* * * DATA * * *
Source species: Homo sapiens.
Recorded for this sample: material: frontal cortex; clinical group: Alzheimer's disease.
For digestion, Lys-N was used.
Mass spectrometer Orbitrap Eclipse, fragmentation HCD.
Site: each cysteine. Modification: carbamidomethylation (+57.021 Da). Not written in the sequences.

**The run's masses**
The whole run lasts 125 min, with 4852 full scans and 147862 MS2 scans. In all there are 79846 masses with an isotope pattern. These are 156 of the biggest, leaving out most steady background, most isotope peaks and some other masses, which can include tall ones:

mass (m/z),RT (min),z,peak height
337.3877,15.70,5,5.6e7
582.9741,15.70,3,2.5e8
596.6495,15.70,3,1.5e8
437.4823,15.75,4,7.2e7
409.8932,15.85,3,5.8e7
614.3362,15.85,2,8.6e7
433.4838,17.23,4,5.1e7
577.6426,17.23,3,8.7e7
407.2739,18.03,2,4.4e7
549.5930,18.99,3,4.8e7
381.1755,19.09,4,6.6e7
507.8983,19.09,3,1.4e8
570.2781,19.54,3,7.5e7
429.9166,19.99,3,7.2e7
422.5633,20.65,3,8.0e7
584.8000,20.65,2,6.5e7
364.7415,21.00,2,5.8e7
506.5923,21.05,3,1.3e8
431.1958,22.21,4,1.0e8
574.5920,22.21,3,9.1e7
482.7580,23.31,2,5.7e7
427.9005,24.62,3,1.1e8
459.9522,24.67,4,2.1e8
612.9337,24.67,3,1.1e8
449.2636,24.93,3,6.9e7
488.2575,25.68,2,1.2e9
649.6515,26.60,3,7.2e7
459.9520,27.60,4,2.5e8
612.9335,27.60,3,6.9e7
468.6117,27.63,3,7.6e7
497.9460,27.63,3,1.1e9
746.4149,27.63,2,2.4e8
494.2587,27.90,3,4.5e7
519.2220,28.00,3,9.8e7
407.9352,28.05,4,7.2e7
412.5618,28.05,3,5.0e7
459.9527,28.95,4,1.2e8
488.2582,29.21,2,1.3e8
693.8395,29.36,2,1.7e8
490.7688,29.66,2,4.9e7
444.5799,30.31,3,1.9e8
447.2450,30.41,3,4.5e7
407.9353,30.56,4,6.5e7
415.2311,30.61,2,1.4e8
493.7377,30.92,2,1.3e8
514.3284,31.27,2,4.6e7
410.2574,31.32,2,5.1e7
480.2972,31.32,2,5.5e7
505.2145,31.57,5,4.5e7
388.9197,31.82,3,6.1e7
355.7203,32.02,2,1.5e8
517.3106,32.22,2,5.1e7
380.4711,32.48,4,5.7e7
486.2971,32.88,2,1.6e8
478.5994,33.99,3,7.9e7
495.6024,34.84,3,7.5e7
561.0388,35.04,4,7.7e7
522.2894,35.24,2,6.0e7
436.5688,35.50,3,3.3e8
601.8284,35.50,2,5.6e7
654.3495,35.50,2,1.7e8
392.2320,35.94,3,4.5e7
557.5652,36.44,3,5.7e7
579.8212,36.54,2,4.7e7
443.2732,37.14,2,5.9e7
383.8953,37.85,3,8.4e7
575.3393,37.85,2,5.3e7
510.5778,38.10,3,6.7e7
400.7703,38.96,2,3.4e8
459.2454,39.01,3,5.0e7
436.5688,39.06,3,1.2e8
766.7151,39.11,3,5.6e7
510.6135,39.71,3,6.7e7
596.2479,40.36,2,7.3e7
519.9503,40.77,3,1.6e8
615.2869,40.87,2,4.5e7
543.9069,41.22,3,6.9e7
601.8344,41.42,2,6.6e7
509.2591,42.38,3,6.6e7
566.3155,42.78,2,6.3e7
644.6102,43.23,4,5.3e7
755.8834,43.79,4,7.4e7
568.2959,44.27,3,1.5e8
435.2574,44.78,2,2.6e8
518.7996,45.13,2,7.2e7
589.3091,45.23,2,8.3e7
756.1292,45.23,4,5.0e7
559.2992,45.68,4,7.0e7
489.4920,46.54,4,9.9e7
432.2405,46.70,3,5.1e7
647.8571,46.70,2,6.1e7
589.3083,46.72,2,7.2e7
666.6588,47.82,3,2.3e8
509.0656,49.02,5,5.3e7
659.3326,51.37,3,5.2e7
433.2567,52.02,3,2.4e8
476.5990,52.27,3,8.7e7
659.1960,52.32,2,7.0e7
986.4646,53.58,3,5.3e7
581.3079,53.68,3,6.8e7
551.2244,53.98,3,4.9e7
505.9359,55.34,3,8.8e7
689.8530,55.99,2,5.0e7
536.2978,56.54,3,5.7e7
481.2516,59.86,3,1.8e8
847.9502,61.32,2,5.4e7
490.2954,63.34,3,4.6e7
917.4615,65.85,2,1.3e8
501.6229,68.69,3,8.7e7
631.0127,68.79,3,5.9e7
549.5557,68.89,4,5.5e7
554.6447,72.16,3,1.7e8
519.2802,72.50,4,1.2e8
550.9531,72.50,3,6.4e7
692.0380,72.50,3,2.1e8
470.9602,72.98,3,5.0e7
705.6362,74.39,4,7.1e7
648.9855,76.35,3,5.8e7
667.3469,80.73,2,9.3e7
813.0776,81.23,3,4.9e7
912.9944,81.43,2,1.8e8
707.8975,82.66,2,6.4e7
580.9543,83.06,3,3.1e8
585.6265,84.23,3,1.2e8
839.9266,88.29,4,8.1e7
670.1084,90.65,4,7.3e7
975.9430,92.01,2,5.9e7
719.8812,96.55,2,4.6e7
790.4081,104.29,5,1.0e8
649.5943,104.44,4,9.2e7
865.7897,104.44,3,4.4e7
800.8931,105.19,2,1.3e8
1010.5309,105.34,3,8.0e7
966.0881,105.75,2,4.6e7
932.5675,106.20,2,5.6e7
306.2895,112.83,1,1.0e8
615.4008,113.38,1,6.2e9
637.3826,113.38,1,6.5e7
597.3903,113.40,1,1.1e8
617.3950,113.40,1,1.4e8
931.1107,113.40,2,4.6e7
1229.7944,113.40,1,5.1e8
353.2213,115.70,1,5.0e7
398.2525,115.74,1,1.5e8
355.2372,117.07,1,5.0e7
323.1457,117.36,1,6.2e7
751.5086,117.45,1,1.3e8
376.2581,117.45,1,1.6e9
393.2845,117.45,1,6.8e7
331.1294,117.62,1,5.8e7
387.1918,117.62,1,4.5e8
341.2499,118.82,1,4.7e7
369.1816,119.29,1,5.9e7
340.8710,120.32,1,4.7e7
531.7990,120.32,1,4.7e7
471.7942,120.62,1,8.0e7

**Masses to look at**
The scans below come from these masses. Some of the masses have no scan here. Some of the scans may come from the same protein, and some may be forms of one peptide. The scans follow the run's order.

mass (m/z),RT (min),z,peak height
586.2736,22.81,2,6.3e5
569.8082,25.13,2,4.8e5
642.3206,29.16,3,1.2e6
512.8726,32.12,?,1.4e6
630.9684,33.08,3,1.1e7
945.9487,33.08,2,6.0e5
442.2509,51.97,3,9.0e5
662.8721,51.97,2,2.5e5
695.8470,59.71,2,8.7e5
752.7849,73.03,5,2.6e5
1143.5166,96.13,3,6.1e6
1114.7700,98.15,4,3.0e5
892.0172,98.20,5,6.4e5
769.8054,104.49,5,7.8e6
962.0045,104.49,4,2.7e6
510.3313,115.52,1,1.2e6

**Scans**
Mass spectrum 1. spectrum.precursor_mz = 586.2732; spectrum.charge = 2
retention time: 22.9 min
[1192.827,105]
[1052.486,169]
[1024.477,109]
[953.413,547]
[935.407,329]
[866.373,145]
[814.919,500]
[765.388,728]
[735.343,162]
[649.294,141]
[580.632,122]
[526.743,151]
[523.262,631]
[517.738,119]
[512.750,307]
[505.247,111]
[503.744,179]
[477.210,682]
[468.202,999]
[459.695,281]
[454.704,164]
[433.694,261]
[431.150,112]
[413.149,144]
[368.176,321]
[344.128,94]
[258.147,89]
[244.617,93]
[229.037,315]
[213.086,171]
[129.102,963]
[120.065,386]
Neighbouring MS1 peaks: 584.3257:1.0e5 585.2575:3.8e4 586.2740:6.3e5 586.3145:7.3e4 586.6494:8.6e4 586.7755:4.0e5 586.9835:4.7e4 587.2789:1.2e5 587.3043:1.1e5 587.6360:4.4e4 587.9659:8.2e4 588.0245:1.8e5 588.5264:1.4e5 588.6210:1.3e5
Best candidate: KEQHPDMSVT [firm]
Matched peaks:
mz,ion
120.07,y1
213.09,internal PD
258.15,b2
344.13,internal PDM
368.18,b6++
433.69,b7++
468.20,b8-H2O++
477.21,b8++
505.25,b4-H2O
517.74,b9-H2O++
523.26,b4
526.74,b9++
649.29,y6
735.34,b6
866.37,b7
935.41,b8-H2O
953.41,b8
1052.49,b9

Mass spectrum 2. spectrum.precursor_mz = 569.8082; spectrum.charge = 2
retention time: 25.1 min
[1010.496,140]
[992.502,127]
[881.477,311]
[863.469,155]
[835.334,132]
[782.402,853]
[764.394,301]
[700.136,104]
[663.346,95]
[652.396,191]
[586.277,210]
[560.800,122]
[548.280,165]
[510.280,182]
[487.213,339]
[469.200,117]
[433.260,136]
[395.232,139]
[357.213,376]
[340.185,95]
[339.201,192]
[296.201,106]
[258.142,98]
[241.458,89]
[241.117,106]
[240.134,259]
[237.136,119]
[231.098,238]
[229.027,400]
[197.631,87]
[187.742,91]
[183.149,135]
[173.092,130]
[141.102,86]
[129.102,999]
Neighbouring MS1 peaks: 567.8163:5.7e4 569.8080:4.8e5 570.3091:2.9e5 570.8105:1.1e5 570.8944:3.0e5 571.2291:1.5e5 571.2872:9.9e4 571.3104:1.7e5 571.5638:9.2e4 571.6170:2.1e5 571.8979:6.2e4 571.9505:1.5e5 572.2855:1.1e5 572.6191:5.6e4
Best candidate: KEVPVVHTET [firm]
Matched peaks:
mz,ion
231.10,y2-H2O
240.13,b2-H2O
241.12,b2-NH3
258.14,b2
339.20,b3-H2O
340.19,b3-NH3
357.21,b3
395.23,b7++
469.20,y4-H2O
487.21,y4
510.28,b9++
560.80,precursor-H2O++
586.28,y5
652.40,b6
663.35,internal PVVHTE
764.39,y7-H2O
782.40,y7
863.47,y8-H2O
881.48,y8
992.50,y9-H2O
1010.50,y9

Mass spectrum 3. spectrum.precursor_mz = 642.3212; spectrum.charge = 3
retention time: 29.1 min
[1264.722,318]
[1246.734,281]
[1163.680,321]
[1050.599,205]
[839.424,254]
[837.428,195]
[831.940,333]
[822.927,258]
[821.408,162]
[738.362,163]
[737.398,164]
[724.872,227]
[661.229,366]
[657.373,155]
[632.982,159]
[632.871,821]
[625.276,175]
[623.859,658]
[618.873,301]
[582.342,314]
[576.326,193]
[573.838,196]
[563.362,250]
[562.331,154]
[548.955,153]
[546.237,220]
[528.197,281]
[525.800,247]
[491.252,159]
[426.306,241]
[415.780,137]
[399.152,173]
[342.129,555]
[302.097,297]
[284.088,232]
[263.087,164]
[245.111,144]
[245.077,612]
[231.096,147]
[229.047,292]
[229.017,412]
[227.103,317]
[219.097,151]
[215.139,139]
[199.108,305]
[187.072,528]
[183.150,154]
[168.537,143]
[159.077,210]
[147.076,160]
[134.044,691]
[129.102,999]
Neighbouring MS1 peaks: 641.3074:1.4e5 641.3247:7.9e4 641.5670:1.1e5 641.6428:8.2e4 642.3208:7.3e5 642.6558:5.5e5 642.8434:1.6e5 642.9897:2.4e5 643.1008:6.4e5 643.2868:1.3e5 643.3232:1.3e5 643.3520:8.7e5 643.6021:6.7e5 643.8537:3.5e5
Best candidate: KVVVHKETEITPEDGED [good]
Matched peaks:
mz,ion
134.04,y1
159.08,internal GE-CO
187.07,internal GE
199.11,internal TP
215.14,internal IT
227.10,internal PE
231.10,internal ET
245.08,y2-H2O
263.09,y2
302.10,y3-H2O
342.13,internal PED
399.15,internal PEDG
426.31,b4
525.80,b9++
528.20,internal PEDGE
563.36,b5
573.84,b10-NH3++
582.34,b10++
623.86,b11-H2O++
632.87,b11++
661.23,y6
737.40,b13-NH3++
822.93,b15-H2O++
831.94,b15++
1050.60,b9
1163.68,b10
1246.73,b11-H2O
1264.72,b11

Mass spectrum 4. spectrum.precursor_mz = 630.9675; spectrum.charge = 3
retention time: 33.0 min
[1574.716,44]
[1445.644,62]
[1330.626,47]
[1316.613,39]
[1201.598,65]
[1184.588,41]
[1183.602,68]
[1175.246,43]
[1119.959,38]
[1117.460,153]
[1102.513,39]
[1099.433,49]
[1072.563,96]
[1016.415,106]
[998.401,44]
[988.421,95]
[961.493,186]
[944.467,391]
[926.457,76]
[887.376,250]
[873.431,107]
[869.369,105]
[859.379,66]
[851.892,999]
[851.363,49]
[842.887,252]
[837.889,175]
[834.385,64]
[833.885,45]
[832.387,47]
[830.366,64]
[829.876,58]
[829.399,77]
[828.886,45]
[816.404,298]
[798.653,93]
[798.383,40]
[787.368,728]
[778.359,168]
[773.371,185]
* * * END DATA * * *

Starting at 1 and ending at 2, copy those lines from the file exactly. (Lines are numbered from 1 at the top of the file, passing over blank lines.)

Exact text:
Source species: Homo sapiens.
Recorded for this sample: material: frontal cortex; clinical group: Alzheimer's disease.